From the Press of Atlantic City:
Phillip Golden became a real estate agent for Re/Max Community in Mays Landing in 2009, the year homeowners across the country filed nearly 4 million foreclosures, the result of a financial crisis that continues today.
After his first year in the industry, he said he has learned a lot and also helped coach struggling homeowners through their own crises.
“The slowness of the market has acclimated me to what the market should be,” he said. “Real estate is a slow investment. It’s not run-and-gun like it was. It’s not something that should be bought and traded like a stock.”
When the housing market began declining in 2006 and then plunged the following year, being a real estate agent went from being a lucrative career to a stress-filled livelihood.
“When the bubble burst, a lot of people just jumped,” said Judy Appleby, president of the New Jersey Association of Realtors, whose membership is down from a peak of 55,0000 members to about 48,000 now.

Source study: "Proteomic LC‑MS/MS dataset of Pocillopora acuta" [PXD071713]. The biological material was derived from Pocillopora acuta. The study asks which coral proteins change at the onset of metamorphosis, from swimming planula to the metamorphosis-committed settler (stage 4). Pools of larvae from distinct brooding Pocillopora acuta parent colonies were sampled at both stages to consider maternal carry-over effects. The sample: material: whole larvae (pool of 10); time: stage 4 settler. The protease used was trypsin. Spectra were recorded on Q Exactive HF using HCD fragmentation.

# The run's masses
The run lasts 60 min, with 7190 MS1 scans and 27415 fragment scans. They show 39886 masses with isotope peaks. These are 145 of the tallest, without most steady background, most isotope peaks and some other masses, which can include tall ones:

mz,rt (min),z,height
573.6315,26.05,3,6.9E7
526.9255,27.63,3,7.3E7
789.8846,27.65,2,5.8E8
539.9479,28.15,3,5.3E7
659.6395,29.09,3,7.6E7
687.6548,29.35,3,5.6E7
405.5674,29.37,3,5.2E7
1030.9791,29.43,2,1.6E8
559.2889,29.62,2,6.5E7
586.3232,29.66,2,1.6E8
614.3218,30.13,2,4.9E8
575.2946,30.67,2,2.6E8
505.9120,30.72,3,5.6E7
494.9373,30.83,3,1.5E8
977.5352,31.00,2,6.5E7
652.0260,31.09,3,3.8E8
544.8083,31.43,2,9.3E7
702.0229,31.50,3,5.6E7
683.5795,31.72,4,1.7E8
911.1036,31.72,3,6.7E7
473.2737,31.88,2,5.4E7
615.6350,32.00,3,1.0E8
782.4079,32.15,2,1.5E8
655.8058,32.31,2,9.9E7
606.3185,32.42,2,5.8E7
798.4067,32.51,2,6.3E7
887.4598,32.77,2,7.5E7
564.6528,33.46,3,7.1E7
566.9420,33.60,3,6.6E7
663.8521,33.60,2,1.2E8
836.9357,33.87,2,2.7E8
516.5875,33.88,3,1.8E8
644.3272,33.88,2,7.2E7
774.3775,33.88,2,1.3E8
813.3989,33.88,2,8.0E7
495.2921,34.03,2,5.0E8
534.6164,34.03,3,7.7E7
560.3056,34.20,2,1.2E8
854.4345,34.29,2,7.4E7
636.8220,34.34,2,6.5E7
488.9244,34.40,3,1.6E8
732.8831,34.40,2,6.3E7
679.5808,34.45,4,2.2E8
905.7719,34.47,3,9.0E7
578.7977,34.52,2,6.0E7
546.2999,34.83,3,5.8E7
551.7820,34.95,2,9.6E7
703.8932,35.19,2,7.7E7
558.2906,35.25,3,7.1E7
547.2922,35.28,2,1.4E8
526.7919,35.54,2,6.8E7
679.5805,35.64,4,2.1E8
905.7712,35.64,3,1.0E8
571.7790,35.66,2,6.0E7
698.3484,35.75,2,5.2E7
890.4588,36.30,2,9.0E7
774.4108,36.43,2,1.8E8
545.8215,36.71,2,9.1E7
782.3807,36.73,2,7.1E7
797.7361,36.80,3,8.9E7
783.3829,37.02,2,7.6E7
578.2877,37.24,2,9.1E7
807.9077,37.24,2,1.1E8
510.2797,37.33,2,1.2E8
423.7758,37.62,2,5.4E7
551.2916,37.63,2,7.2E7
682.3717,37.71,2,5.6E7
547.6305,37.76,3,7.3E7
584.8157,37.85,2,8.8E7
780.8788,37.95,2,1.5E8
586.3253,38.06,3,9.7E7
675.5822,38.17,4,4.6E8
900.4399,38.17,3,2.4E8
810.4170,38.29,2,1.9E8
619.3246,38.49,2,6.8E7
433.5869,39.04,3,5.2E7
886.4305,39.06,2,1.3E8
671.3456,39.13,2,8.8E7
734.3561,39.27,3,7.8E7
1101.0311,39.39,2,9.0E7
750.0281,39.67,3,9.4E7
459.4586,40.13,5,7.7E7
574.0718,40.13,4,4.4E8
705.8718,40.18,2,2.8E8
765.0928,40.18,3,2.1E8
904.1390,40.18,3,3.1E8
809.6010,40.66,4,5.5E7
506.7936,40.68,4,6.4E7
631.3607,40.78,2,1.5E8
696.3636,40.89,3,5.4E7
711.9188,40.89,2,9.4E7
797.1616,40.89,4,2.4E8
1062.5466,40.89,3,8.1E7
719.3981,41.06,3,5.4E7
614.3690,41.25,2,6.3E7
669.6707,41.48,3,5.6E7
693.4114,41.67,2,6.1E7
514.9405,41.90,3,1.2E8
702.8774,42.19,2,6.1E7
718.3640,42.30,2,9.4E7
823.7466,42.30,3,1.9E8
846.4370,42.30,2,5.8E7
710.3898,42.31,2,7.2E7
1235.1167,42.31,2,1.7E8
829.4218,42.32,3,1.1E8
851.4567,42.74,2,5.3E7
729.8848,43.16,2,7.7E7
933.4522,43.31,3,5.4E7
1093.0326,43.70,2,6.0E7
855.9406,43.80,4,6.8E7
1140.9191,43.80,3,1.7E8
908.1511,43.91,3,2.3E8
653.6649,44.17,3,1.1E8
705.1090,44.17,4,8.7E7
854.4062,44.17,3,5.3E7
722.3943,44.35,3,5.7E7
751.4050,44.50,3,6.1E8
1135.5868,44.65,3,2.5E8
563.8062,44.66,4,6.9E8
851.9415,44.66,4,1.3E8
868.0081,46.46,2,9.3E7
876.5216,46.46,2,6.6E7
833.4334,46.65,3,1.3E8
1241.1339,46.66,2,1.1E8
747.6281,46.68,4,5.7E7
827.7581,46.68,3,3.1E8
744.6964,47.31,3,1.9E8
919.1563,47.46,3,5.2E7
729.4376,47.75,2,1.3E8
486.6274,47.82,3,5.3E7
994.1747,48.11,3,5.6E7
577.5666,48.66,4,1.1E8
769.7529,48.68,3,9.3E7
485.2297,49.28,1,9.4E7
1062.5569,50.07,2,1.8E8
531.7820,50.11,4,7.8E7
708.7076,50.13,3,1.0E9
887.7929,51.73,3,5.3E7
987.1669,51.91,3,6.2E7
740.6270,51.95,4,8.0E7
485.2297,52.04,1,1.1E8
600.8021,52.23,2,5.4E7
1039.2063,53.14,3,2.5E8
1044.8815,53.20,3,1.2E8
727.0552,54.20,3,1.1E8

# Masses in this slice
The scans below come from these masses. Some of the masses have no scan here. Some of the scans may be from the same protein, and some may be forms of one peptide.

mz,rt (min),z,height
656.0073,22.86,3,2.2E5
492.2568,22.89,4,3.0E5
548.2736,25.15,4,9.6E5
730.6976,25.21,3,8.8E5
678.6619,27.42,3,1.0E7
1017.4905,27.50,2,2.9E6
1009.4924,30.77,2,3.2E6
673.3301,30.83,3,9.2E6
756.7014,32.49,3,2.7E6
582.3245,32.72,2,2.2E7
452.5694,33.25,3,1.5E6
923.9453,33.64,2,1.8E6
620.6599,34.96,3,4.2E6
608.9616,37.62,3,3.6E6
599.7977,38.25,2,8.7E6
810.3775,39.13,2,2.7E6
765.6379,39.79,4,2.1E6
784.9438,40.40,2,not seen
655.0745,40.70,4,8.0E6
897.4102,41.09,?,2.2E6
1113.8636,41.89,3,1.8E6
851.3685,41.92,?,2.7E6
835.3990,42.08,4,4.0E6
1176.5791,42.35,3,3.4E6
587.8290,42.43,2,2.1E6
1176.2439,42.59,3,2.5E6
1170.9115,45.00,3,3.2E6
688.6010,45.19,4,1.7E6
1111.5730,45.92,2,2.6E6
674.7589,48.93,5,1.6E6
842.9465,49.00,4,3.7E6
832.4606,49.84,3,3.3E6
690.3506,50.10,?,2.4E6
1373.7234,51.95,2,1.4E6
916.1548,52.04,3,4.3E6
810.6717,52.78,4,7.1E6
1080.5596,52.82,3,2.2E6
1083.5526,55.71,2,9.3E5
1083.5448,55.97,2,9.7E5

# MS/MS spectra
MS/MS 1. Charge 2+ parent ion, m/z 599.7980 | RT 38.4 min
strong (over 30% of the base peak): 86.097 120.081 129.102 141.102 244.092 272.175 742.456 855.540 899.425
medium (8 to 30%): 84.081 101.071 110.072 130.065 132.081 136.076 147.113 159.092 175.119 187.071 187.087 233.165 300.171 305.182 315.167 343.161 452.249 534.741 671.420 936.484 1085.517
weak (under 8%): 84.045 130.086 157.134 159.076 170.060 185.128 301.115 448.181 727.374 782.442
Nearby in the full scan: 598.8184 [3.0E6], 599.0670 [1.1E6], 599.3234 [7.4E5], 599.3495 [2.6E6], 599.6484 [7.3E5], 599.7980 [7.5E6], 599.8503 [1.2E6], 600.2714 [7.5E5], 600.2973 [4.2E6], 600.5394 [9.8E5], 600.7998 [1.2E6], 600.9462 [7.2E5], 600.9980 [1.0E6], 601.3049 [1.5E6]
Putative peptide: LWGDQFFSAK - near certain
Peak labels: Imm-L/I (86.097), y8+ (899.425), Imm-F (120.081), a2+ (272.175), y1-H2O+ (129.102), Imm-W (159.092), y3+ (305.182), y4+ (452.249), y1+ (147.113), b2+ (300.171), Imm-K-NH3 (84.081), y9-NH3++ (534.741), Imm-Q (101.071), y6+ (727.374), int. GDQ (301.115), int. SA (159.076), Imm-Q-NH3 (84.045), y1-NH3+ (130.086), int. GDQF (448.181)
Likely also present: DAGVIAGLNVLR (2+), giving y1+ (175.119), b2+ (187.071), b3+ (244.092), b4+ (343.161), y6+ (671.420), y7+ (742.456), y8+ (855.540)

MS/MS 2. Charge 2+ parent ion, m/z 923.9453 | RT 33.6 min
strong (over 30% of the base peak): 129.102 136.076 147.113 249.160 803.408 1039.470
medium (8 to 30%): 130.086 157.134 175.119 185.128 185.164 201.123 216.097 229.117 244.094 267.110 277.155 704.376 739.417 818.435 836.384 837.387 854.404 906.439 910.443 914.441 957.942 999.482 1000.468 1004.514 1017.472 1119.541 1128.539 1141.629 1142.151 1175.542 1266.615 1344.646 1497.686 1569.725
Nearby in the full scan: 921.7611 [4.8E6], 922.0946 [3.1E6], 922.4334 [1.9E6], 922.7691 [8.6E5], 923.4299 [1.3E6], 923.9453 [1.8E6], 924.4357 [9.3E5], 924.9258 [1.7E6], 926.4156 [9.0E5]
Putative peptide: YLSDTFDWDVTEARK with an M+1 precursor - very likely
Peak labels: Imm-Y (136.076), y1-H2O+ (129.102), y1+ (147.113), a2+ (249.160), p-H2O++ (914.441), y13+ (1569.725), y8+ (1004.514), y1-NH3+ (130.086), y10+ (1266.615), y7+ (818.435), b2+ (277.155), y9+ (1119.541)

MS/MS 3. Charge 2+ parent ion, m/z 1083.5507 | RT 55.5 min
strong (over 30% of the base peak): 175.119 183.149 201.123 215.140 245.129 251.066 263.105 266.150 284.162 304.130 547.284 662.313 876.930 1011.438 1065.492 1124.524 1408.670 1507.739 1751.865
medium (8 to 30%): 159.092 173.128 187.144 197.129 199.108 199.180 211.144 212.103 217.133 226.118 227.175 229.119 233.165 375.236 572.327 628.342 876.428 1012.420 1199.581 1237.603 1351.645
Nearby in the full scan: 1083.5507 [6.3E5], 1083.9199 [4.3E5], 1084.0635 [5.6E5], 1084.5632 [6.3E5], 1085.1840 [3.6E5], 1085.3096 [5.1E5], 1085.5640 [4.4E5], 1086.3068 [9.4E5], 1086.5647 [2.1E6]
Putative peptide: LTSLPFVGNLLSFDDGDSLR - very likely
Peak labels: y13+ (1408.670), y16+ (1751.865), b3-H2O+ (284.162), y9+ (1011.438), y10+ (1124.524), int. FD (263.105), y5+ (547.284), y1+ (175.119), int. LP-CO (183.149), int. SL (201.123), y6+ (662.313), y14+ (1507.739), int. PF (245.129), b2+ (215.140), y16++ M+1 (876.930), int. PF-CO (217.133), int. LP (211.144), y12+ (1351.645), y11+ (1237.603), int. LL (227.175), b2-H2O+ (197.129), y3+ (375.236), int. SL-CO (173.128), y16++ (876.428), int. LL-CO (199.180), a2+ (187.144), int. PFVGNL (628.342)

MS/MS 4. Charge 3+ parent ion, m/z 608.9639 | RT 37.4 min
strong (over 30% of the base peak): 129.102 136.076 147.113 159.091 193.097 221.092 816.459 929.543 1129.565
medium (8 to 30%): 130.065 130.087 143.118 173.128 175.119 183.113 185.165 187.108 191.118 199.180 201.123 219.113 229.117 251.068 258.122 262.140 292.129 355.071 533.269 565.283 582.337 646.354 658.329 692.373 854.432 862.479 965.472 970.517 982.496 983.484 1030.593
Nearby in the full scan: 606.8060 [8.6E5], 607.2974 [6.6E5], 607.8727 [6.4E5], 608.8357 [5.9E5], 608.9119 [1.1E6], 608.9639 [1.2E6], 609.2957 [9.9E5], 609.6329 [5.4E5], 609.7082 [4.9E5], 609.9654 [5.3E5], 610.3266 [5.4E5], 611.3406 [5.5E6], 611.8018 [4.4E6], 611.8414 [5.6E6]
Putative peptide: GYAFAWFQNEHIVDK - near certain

Since then, the people who did choose to get their real estate licenses have varying perspective on their new jobs.
Peggy Silverman colored her experience with a slightly less rosy brush since she got her real estate license in 2008, when the federal government was funneling billions of dollars into the economy to stem a tide of foreclosures and layoffs.
“It’s been a nightmare,” said Galloway Township native who is now an agent for Prudential Diversified Realty & Associates in Smithville, Galloway Township.
Silverman, 61, was a cocktail waitress for 28 years in Atlantic City and needed a change. She had always been friendly and had a keen interest in interior design, so she thought selling homes would be a good fit.
She knew the market was bad, but had no idea how bad until she got in the midst of it.
“The market has gone straight down like an airplane nosediving,” she said. She now looks at the paper daily, looking to get a second career in the health care industry.
After being one of the first waitresses at Bally’s Atlantic City, and now a real estate agent for about two years, she hopes she can find a second job that’s a little bit more resistant to a bad economy.
“I got to pay my mortgage. I got to eat, and real estate has almost come to a standstill,” she said. “And that’s a known fact.”